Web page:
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    May 10, 2000
    Garland, TX
    Those flat ones can work better in a window in an apartment, but it all depends on what direction the window is facing, obviously.
     
  10. StevesWeb

    StevesWeb Grumpy Old Geek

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    Dec 26, 2008
    Geek Hill,...
    The indoor antenna that Dan203 linked to above gave me much better results in my previous home than any of the amplified type.

    The 4 bay bowtie Davenlr suggests was my standard suggestion to customers when I was a TV repairman.
     
  11. consumedsoul

    consumedsoul Member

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    Jan 13, 2013
    Picked up a Clearstream Micron XG (Antennas Direct) from Best Buy to try to replace my Mohu, getting more consistent signals from ABC, NBC, CBS, Fox (the 4 I mainly care about), and no longer getting solid signals from PBS/CW (the 2 I don't mind not having).

    Set it to one level (4 strengths available) of 'amplification' for stronger signal on some stations, any more doesn't really add benefit.

    Interesting effect, I had it sitting next to the HD TV, I moved it behind it and the strength levels actually went up (around +5 to +10) on all stations (bizarre) according to TiVo's channel strength indicator.

    Some stations are still a bit/slightly 'noisy' if you look up really close (e.g. at TV station static logos that's there), but otherwise very watchable.

    Going to buy a couple more units from Best Buy to experiment tomorrow...
     
  12. tenthplanet

    tenthplanet Member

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    Mar 5, 2004
    The mohu is primarily a UHF antennae so if you are trying get VHF you would have to something designed for both. If you're trying indoor antennaes you need something that has rabbit ears and a loop at a minimum. The problem you're running into is fairly common. A little trial and error with a long enough cable to move the antennae around can work wonders sometimes.
     
  13. Leon WIlkinson

    Leon WIlkinson TiVo Gone Wild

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    Feb 13, 2000
    TiVo Town
    So how good is the Roamio Tuner, >= Premiere or >= to a TiVoHD?
     
  14. tenthplanet

    tenthplanet Member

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    Mar 5, 2004
    As weird as it sounds sometimes a properly placed person can help reception, this goes to back the days of analog tv. People can be like super aluminum foil. Since no one wants to play reflector for any amount of time you might want to try some foil on a piece cardboard in the place where you were standing.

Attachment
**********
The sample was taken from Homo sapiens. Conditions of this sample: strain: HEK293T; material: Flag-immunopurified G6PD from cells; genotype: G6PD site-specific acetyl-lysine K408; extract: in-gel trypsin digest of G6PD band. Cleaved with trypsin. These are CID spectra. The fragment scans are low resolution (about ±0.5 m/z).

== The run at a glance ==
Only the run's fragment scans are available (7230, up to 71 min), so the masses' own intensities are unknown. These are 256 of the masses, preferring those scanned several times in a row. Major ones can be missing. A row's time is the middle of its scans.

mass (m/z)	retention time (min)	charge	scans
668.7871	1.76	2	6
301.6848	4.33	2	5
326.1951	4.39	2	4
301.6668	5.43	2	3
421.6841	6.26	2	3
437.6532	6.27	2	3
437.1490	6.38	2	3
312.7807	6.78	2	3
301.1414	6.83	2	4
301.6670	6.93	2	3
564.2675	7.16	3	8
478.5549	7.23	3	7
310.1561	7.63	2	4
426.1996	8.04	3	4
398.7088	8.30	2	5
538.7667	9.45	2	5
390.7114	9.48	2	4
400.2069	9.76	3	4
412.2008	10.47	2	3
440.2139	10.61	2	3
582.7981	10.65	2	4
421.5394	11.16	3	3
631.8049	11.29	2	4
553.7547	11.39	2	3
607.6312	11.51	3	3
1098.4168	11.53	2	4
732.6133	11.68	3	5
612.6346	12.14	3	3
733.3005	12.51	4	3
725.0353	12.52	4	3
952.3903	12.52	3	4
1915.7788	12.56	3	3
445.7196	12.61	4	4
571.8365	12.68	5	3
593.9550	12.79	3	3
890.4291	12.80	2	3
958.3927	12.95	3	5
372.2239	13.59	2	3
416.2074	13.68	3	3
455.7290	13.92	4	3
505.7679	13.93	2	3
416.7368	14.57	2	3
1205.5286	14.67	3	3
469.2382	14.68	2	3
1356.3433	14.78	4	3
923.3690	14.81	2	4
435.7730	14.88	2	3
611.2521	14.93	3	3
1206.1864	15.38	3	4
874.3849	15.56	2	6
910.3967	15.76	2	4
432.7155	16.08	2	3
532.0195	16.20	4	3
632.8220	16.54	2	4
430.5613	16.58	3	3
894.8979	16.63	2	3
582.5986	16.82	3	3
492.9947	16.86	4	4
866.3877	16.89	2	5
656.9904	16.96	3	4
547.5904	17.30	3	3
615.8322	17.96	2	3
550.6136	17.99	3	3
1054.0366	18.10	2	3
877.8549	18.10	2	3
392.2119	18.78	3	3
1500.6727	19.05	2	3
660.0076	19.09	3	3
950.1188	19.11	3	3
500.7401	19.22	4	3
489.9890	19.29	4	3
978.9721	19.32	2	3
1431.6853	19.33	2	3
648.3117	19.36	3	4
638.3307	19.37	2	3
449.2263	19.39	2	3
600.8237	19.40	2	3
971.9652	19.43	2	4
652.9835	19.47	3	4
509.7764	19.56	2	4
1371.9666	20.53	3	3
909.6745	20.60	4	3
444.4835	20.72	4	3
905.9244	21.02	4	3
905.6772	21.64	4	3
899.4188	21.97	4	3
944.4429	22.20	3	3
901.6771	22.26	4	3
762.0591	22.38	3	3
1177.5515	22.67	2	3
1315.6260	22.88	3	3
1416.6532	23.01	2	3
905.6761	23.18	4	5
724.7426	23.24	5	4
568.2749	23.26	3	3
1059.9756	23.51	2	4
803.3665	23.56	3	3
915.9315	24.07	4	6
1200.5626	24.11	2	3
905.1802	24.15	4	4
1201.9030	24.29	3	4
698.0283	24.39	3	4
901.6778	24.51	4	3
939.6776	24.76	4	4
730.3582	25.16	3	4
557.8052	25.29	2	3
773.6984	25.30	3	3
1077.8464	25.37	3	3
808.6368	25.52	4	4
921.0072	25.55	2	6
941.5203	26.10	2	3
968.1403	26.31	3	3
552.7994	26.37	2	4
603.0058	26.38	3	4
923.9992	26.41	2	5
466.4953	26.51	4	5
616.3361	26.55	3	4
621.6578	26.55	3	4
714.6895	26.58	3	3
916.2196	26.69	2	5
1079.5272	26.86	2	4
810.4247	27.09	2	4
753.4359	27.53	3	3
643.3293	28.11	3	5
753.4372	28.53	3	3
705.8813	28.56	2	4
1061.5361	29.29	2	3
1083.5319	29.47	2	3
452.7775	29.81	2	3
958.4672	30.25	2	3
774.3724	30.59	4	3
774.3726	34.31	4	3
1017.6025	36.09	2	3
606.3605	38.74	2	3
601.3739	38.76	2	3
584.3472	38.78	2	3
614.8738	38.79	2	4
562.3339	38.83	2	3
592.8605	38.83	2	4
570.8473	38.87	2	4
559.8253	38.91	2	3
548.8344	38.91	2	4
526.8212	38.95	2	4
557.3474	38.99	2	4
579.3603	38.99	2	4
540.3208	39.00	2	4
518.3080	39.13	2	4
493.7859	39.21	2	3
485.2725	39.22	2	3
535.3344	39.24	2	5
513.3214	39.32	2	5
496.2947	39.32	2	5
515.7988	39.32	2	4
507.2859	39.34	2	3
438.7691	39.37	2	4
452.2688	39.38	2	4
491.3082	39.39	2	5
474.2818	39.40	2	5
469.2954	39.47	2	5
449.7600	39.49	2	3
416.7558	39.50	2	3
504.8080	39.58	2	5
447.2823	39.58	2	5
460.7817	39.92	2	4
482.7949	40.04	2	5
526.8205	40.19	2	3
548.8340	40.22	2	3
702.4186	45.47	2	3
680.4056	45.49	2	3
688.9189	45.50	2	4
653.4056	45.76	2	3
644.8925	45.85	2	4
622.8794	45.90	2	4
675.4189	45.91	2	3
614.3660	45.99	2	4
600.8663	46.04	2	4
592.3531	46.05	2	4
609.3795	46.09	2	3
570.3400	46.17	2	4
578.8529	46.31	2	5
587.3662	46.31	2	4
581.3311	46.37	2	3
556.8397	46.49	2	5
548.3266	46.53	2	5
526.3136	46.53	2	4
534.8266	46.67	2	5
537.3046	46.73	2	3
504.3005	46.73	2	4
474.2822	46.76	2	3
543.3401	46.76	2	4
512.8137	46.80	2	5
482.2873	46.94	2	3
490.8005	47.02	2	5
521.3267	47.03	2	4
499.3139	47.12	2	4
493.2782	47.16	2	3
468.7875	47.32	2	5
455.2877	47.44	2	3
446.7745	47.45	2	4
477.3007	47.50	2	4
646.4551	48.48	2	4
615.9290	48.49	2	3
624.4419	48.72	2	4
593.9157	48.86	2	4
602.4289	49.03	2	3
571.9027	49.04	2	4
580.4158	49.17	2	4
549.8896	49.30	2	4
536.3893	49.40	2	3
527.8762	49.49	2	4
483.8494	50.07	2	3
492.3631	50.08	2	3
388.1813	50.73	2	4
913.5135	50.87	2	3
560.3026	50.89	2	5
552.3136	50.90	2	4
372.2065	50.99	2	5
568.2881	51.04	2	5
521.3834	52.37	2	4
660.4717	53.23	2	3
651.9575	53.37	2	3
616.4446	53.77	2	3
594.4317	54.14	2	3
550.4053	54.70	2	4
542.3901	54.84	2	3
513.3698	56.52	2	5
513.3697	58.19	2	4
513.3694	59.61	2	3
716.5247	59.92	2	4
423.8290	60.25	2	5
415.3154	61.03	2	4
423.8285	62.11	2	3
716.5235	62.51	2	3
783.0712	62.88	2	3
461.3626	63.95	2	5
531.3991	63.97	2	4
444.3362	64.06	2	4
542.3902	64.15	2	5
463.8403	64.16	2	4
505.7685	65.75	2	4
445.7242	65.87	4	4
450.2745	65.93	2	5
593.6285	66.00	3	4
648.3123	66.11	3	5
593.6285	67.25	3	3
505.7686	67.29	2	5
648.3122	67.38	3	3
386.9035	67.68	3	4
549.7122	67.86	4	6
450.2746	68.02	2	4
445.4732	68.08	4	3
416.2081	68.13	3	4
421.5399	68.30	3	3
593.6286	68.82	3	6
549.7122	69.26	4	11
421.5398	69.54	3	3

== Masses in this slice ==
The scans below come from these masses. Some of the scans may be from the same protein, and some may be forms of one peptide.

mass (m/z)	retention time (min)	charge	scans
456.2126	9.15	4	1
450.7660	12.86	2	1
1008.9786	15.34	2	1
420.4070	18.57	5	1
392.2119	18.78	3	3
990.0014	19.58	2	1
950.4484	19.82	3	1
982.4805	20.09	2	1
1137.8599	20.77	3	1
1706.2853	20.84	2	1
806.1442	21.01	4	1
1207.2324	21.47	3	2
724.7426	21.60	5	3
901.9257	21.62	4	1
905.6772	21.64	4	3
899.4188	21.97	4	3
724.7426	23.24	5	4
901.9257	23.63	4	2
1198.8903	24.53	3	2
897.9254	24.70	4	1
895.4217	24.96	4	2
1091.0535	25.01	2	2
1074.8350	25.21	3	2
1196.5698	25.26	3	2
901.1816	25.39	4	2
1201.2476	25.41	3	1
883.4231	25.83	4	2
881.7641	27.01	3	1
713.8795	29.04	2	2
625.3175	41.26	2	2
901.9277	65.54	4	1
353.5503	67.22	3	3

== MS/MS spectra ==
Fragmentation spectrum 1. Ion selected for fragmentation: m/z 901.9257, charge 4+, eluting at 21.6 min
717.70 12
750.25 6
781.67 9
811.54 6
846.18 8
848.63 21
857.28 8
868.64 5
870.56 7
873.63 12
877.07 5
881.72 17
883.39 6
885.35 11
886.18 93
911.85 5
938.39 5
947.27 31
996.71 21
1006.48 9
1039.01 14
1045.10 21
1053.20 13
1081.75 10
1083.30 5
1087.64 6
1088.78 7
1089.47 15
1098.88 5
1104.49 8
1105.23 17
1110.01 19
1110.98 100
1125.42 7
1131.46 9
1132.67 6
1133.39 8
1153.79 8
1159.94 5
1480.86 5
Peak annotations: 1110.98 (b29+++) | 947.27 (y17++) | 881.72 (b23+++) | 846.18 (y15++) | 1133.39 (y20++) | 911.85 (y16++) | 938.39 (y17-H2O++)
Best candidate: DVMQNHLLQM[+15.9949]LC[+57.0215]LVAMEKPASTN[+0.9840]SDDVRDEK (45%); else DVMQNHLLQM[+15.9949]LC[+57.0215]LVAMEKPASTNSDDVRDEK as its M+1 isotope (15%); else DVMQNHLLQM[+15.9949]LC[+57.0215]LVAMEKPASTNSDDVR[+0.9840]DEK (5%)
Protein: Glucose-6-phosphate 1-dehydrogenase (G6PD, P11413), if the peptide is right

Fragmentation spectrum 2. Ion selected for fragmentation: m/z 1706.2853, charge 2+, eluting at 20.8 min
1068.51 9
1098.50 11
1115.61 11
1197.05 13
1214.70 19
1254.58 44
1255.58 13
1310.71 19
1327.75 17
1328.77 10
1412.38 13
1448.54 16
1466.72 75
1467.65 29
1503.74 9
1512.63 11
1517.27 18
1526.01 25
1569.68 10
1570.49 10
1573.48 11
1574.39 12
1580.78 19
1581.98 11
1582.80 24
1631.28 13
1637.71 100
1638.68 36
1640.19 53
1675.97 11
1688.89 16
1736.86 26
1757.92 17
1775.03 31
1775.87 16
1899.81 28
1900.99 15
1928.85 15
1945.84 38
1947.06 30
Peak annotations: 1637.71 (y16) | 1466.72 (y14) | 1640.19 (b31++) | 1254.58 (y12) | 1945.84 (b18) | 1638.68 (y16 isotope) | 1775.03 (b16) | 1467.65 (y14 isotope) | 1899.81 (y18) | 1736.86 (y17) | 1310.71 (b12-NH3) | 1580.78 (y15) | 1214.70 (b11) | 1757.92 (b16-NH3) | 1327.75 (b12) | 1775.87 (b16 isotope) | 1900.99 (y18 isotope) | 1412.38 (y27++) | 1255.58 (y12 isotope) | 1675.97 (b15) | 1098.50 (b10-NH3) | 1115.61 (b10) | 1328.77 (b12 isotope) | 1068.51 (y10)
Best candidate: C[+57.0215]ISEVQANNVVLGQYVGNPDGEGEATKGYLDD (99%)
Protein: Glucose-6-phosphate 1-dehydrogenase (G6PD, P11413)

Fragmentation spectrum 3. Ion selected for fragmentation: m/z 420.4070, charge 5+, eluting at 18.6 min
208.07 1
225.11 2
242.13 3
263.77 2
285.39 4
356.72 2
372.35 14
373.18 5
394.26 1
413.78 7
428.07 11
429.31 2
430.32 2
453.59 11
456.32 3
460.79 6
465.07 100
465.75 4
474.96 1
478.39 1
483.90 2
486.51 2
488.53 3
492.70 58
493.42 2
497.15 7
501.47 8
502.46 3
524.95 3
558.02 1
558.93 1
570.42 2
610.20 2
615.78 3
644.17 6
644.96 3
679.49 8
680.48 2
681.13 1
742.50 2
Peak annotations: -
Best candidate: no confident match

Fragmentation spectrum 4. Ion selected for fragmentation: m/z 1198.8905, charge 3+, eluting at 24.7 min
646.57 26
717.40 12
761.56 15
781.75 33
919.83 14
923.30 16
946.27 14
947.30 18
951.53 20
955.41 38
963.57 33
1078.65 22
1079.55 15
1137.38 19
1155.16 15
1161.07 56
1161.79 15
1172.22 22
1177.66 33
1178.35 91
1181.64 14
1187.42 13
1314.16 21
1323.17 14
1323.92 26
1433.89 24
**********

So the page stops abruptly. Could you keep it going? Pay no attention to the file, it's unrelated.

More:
15. StevesWeb

    StevesWeb Grumpy Old Geek

    704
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    Dec 26, 2008
    Geek Hill,...

    I hope to be able to help answer this question after Thursday when my Roamio arrives.

    My existing Premiere XL receives 133 digital channels but only after I bought a new outdoor antenna. Compared to the HDHomerun, older Sling with ATSC tuner, and my Panasonic TV the Premier has always performed worst. Channels which were consistently fine on other tuners would suffer loss of sync on the Premiere XL.
     
  16. ncbill

    ncbill Member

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    Sep 1, 2007
    Western NC
    IMHO, the Roamio is better than the Series 3 at OTA.

    I can pick up one out of market (transmitters roughly 60 miles away) station with the TivoHD, but 3 add'l from that market with the Roamio.

    And that's with splitting the signal from a 2-bay antenna between two Tivos.

     
  17. 9300170

    9300170 Member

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    Feb 20, 2003
    Tempe, AZ
  18. k2ue

    k2ue Retired RF Engineer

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    May 9, 2002
    Victor, NY
    This the correct way to do it -- using a simple combiner/splitter will cost you 3-4dB SNR on all channels, plus add multipath problems.
     
  19. MikeAndrews

    MikeAndrews Registered abuser

    14,222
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    Jan 17, 2002
    Northern...
    You CAN combine antennas that are aimed in different directions just by using a 2-way splitter connected backwards. Your only issue is making sure the beam is narrow so you minimize multipath (ghosting) with both antennas seeing the same transmitters, which is less of an issue with a digital signal.